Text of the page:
It seems these days everyone is wearing plastic. Polyester and other synthetics have made inroads in apparel in ways not seen since the days of double-knit leisure suits and Nik Nik shirts. After the crash of double-knits in the 1970s, polyester suffered from a terrible reputation. It smelled bad, was hot and had an unnatural, slimy hand.
Today, polyester is different. Incredibly, polyester is considered green, wicks well and is used in a wide range of garments. In fact, over the past 15 years, synthetics have gobbled back the entire market share lost in the 70s. How on earth did this happen?
In the old days, synthetic fiber companies produced what was collectively known as “man-made fibers.” Today, this has been relabeled to read less chauvinistically as “manufactured fibers.” There are two broad segmentations in the manufactured fiber industry: synthetic and artificial fibers. The synthetic category consists of fibers like polyester, nylon, acrylic, and olefin, while the artificial category is made up of acetate and rayon. Synthetics are made (in varying degrees) using petroleum-derived raw materials like ethylene glycol and caprolactam. Often, these fibers are referred to as noncellulosic fibers–meaning they are not naturally derived. Artificial fibers, on the other hand, are cellulosic, in that the raw materials originate in nature, such as wood pulp, but are then subjected to powerful chemicals to break down wood pulp into cellulosic cotton-like fibers.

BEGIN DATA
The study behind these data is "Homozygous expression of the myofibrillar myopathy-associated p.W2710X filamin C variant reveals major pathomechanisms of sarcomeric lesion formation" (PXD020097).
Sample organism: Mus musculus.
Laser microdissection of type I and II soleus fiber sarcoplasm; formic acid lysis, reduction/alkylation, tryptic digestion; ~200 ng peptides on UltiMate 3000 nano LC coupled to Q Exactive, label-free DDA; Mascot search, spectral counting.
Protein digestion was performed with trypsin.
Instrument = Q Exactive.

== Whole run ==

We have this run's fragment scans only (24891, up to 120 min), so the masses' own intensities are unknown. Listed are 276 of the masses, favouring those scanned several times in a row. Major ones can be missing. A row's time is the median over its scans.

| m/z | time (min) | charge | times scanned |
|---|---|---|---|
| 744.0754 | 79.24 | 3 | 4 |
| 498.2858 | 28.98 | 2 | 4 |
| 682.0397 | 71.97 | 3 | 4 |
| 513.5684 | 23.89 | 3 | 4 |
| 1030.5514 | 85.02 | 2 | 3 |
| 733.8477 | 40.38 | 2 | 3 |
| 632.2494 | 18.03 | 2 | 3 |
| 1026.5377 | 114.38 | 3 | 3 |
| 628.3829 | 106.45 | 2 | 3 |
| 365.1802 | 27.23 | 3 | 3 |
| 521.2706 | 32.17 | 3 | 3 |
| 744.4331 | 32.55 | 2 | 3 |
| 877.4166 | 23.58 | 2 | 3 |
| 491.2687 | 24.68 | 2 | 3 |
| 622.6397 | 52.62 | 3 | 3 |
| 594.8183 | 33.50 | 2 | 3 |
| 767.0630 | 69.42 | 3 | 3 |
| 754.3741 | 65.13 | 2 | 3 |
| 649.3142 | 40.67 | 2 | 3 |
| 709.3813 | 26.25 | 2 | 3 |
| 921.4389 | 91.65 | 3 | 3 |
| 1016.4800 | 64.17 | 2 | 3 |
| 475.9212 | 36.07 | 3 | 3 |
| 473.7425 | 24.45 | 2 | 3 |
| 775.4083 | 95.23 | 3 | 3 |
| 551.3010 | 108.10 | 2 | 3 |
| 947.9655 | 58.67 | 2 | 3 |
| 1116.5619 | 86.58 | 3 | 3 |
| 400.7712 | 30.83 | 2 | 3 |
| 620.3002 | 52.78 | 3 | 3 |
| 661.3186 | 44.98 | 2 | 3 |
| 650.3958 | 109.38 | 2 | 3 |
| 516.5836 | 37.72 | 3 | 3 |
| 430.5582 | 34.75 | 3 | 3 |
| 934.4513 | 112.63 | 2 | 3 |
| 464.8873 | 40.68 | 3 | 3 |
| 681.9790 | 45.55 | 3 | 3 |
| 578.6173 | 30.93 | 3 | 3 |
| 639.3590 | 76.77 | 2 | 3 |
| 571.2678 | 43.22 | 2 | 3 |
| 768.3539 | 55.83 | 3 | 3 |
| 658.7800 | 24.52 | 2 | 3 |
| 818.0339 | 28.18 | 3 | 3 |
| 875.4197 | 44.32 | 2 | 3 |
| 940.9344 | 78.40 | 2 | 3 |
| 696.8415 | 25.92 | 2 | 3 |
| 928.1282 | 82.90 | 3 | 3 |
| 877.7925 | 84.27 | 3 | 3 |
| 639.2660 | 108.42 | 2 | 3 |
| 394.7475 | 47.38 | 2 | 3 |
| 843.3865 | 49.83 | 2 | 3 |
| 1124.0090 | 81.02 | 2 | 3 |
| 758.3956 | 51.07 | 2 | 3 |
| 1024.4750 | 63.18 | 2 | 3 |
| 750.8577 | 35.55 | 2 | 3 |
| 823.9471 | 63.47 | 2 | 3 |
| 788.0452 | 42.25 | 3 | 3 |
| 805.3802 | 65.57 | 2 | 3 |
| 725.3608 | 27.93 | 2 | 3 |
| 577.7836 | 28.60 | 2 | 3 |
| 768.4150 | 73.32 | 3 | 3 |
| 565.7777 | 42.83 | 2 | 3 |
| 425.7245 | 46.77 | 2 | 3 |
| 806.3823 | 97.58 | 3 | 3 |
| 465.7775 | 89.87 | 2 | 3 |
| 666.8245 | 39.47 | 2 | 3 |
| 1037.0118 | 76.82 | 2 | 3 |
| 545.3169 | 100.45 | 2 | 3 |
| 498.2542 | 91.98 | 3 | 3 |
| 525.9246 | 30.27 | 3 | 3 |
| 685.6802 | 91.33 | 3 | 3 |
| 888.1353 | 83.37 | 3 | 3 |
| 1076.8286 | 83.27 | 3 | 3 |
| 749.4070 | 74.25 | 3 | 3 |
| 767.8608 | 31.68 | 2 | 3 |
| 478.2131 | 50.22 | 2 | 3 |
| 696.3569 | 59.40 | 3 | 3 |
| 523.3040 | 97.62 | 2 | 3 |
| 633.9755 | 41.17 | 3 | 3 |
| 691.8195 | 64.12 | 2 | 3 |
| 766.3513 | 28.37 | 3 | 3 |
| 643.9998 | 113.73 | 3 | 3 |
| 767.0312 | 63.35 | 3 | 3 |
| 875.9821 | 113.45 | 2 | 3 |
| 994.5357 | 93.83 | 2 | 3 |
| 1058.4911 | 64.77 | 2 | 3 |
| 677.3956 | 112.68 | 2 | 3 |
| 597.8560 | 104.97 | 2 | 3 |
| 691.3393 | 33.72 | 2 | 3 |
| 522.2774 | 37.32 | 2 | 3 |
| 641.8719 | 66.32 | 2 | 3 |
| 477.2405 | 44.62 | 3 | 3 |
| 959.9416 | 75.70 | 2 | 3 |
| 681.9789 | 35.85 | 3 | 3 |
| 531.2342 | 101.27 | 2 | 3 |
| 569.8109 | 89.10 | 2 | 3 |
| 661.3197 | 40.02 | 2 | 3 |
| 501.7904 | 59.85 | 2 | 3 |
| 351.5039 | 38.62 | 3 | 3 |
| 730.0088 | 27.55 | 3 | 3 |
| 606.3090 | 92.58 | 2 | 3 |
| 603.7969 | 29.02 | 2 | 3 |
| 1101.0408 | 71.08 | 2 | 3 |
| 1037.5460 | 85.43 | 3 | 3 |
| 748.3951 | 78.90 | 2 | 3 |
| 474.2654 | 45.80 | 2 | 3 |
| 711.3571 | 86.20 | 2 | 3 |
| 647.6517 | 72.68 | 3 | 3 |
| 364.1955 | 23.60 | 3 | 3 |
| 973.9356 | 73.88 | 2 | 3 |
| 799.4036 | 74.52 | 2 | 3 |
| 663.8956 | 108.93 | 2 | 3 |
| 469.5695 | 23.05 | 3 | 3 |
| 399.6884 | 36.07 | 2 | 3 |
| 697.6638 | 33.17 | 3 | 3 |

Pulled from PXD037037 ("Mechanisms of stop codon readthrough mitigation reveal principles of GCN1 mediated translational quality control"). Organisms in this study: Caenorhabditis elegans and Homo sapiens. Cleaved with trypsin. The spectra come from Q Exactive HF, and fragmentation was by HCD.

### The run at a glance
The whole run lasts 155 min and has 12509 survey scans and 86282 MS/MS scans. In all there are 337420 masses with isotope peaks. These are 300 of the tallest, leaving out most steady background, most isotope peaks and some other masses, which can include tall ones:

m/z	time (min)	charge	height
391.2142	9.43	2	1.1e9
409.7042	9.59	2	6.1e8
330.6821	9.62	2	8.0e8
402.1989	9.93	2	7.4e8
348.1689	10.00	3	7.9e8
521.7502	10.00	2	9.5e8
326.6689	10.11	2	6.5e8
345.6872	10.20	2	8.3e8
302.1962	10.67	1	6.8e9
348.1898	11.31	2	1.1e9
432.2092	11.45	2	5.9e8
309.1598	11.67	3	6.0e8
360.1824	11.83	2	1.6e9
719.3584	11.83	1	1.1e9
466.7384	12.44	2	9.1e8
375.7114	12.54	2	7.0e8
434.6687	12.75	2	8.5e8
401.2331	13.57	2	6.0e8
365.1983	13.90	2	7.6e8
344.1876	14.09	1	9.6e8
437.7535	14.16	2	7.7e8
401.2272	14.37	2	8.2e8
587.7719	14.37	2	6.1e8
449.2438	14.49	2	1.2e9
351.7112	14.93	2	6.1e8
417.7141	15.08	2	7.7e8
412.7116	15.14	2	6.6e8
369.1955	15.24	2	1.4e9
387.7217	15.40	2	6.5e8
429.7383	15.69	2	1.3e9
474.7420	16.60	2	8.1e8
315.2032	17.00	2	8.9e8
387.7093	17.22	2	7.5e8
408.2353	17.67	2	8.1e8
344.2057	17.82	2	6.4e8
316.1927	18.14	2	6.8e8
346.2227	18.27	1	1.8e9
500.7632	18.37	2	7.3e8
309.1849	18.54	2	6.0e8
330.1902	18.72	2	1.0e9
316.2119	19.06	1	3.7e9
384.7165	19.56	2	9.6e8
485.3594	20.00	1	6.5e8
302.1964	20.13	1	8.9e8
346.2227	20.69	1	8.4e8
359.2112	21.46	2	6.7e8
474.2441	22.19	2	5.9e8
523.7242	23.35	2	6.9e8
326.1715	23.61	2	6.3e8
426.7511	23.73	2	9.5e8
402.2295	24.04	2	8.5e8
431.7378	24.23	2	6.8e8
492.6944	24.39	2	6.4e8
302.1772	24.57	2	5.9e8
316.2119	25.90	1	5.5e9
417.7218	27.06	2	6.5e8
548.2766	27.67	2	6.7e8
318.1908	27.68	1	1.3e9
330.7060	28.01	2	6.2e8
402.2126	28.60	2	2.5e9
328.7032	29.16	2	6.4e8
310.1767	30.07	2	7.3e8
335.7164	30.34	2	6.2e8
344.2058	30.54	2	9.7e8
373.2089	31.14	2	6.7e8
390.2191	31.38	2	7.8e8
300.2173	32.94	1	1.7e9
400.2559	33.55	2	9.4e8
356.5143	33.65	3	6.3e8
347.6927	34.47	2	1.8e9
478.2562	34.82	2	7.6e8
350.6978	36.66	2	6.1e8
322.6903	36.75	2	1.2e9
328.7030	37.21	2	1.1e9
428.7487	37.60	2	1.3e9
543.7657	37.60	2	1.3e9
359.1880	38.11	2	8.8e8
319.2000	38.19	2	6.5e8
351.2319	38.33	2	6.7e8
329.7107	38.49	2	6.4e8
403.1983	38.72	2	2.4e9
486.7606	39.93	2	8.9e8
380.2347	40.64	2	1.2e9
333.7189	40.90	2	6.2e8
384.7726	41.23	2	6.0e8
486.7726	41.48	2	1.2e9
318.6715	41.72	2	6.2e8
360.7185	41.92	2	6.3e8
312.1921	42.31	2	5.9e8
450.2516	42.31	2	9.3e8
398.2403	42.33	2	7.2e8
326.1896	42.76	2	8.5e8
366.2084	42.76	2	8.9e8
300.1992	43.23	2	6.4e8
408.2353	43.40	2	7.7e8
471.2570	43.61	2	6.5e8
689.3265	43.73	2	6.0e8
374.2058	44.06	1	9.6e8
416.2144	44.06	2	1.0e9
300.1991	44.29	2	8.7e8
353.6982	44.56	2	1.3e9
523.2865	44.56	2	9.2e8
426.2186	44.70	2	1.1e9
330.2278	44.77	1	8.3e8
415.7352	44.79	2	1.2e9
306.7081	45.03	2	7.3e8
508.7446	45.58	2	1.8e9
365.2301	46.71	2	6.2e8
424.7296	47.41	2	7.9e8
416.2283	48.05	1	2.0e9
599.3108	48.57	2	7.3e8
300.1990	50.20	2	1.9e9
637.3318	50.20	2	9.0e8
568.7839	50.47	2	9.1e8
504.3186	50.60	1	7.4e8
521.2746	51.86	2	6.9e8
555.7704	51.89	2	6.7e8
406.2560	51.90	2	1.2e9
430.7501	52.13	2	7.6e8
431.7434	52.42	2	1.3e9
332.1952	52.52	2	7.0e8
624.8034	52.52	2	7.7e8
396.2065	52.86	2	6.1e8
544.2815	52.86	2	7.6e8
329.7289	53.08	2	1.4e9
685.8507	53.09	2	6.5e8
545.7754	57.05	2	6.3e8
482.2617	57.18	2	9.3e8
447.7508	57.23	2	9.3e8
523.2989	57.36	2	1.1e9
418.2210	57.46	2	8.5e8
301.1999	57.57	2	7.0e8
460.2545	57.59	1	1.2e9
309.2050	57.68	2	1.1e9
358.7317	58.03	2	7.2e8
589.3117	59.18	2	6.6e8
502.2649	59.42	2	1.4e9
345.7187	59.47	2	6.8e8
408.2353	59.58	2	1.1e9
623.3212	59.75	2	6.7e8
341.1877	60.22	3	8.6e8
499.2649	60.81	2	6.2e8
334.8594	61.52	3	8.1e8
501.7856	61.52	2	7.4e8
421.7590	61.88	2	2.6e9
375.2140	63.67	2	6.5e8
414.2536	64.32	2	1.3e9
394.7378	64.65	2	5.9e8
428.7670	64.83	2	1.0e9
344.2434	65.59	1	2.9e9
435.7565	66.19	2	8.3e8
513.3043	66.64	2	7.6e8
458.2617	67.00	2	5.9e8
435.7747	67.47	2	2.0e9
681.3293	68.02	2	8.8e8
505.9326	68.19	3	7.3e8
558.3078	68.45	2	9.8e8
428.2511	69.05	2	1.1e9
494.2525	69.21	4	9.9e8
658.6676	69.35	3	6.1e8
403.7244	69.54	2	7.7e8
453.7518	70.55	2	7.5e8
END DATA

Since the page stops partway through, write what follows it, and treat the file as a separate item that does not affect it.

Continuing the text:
In either case, manufactured fibers have successfully filled production niches where natural fibers do not perform particularly well.
For example, polyester, nylon and rayon are used in tire cord, while acetate is used in cigar filters and olefin is used in outdoor carpets, garbage bags, and rugs. Manufactured fibers have enjoyed robust sales in various home textile and industrial applications over the years and these are versatile products well suited to a wide range of end use applications.
From the outset of their invention, manufactured fibers have also enjoyed a sizable share of the global apparel market. Rayon, for example, was first seen as a replacement for silk, so it was widely used in women’s hosiery and intimate clothing. Acetate is often used in garment linings. Polyester and nylon are used in outerwear as cold weather insulators, luggage, and rain repellent covers. For many years, acrylic was used as an alternative to wool, often in sweaters and carpets.